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More young adults becoming hospitalized with COVID-19 in North Carolina

Health experts are concerned about trends in hospitalizations.
Health experts are concerned about trends in hospitalizations.(N/A)
Updated: Apr. 20, 2021 at 5:33 PM EDT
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CHARLOTTE, N.C. (WBTV) - COVID-19 vaccine supply continues to outweigh demand in North Carolina.

In Mecklenburg County, the shot is available through the hospital systems or the health department without an appointment.

Despite that, some people are either not feeling a sense of urgency or are choosing not to get the shot.

This comes at a time when cases and hospitalizations are ticking upwards. The percent positivity for cases in North Carolina is now at 7.4 percent.

“We’re seeing more positive cases and hospitalizations than we were a month ago,” Dr. David Priest with Novant Health said.

Dr. Priest says patients contracting COVID-19 are getting younger.

“We’re able to handle the demand in the hospitals, but we don’t want people to have to be hospitalized when we have a highly effective vaccine literally across the street from the hospital that could’ve prevented it,” he said.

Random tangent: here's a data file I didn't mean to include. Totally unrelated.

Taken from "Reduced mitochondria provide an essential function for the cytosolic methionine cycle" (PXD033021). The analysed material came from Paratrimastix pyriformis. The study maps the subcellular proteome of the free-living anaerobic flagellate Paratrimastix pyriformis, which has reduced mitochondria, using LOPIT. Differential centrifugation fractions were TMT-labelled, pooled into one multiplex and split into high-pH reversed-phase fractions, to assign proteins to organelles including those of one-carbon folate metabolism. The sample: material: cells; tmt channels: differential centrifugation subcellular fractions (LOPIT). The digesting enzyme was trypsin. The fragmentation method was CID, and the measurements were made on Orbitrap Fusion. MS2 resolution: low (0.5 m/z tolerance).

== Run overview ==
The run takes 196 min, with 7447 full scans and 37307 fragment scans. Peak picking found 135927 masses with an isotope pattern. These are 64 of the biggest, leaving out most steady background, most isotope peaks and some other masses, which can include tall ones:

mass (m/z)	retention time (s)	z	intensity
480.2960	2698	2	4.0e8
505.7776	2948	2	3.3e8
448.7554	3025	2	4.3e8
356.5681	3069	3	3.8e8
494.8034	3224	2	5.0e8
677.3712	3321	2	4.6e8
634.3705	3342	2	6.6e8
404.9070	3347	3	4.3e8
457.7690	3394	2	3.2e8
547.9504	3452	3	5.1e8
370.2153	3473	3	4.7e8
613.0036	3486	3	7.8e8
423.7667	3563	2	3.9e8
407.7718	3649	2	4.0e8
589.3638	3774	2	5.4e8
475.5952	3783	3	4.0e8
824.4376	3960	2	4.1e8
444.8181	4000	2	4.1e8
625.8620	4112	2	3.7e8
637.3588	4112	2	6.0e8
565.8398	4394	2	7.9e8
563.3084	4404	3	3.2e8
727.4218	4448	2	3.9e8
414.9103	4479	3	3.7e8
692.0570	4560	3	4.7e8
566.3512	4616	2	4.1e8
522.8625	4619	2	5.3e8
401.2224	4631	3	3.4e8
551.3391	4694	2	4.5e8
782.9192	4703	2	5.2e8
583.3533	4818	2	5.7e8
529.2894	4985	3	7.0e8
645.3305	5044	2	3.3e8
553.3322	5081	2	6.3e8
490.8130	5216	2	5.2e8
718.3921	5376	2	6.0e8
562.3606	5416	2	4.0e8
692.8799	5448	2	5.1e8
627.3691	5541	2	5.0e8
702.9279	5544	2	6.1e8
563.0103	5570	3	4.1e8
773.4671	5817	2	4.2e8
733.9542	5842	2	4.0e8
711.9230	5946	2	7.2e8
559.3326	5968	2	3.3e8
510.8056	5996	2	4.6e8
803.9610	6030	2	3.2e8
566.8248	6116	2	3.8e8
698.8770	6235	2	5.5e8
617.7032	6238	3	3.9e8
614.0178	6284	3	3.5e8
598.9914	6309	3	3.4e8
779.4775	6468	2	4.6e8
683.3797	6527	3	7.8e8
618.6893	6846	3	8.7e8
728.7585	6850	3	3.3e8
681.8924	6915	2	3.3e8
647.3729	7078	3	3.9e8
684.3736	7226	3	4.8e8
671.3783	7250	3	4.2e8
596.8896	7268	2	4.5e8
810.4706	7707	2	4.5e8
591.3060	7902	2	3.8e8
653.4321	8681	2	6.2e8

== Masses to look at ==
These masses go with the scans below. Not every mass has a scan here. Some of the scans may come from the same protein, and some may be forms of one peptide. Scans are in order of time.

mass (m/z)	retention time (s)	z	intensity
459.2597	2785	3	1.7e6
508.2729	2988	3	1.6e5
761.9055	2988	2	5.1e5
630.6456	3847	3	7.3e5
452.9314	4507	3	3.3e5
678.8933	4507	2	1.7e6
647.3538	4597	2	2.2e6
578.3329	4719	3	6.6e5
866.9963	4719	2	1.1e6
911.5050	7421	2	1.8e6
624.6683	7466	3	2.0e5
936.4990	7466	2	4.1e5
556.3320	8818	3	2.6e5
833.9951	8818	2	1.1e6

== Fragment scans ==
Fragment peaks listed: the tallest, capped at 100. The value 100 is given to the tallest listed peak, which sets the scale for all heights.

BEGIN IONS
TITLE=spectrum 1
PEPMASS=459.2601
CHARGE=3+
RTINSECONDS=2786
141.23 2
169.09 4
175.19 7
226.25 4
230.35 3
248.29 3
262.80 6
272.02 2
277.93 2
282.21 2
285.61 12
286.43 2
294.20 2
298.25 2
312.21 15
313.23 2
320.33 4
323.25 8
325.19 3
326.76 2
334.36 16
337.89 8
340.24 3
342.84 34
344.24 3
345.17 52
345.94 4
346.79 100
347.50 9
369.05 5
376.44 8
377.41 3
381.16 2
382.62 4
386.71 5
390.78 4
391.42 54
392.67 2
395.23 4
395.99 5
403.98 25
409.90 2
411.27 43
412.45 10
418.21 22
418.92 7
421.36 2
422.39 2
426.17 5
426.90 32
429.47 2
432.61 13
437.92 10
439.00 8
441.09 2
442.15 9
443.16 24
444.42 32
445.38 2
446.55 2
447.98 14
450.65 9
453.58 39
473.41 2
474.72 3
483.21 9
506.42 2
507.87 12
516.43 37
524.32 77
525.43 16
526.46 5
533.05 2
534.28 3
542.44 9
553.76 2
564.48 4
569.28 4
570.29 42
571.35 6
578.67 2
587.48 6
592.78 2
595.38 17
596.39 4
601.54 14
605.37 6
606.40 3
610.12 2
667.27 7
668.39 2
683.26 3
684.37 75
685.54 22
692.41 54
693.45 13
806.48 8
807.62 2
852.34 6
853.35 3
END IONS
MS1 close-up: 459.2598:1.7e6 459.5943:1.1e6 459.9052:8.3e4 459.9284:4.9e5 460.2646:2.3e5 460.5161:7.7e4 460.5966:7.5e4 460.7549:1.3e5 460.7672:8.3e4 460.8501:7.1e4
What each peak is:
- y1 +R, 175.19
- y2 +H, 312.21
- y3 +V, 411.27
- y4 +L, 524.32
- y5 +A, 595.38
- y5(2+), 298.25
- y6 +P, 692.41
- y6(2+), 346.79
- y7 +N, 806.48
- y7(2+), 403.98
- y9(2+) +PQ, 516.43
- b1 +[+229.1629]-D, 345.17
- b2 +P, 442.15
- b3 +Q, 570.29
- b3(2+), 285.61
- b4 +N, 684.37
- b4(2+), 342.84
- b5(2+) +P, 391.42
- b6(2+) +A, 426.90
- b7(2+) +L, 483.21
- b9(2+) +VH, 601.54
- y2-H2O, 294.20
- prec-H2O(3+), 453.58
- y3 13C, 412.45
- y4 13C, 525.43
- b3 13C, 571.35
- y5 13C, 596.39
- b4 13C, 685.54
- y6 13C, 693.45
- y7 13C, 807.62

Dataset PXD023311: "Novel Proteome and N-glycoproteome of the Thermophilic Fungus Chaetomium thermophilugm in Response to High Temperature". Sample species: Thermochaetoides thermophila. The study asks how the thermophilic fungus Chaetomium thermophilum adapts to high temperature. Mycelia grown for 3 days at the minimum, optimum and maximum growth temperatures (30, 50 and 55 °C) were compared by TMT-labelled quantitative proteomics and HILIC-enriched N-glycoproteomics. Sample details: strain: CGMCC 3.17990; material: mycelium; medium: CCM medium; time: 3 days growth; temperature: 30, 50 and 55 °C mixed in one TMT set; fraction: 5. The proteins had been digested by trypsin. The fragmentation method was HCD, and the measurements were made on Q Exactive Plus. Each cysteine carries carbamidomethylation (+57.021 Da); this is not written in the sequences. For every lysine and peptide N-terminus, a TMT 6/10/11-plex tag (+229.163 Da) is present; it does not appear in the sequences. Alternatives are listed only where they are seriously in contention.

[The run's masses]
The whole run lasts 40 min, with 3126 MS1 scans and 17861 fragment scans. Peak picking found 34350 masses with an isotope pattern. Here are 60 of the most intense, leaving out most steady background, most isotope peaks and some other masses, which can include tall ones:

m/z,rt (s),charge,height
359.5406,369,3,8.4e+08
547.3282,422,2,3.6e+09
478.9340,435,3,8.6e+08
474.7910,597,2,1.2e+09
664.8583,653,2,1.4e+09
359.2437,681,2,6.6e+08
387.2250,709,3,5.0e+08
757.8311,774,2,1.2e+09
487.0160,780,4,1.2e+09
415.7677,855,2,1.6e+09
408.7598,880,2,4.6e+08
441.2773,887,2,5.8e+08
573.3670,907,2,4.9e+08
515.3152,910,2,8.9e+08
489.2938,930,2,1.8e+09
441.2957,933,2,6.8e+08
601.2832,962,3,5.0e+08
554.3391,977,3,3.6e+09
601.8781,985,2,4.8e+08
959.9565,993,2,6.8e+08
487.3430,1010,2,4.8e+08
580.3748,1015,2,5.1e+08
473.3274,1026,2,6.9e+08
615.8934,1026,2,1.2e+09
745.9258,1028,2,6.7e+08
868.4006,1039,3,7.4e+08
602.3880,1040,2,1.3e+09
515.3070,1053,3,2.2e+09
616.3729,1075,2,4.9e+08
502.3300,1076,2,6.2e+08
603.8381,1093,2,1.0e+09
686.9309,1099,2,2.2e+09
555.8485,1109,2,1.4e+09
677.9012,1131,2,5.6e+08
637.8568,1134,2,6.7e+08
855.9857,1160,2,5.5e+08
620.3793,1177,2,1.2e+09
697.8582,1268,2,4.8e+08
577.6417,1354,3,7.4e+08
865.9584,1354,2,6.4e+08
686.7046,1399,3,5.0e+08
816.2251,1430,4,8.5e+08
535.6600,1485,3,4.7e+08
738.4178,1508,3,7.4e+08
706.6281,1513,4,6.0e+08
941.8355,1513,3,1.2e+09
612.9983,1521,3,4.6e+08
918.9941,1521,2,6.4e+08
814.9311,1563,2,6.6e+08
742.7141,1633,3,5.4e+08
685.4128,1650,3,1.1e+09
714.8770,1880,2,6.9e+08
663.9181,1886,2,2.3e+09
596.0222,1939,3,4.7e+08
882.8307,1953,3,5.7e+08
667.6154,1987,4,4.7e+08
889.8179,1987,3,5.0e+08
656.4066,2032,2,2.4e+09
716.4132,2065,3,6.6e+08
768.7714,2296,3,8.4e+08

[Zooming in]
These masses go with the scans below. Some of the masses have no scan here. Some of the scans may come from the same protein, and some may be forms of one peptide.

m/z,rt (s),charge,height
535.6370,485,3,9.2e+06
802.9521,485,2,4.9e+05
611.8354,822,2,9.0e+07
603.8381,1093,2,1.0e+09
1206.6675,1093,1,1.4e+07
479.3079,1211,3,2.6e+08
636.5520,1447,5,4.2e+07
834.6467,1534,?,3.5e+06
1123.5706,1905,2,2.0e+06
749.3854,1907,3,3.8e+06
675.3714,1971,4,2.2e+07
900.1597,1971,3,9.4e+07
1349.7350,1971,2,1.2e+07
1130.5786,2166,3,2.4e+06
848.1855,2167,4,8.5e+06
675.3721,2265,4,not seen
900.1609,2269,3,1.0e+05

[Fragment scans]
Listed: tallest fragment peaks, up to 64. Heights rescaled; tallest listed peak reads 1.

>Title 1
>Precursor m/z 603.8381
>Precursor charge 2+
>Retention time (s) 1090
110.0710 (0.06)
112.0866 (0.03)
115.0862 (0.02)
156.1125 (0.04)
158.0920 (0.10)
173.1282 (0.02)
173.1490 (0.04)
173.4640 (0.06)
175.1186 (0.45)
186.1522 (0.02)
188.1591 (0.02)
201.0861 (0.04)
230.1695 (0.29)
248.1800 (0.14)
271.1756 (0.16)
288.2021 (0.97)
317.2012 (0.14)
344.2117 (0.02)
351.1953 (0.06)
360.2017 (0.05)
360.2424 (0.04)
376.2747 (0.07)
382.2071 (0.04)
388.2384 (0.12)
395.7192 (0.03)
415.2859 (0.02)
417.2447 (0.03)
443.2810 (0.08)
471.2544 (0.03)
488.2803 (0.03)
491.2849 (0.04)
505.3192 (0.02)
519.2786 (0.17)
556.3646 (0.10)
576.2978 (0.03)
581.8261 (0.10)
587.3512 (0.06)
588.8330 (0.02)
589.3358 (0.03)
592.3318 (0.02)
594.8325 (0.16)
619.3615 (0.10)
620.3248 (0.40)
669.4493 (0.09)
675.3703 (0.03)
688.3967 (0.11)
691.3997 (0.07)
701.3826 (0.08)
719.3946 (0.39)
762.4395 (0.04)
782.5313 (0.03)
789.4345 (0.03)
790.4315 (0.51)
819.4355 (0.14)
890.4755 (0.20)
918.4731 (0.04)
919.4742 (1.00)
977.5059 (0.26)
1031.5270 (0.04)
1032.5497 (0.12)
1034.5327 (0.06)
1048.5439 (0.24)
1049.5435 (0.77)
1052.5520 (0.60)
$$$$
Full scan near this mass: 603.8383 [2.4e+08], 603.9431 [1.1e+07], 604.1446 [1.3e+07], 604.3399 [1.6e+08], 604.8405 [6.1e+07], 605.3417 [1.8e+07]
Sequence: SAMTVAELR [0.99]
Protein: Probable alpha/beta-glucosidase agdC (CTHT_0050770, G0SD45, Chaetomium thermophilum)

According to NCDHHS data, about 35 percent of people age 18 and older are fully vaccinated.

About 70 percent of people age 65 and older have been fully vaccinated.

Only about 27 percent of the state’s total population is fully vaccinated.

Demand for the shot is leveling.

“The longer it takes us to get the pandemic under control, the more opportunity for mutations and variants to be created that elude the vaccine themselves,” Dr. Priest said.

The mad rush for the vaccine has faded, so providers are trying to make it easier for people who feel less urgency.

Walk ins now available at many clinics and hours are extended beyond the work day.

“I’ve also heard, ‘if you’re safe and you’ve gotten it why do you care about me?’” Dr. Priest said.

VACCINE TEAM: Have a question about the COVID-19 vaccine? Ask us here.

He wants young adults not worried about contracting the virus to consider others.

“You have to realize individuals who are older and maybe are immunosuppressed, they don’t always respond to the vaccines like someone younger and healthier,” he said. “If you’re young and healthy and getting the vaccine you’re protecting those people.”

Doctors say the main trends with hesitancy seem to be among populations of young age, minority groups, and anti-vaccination ideologies.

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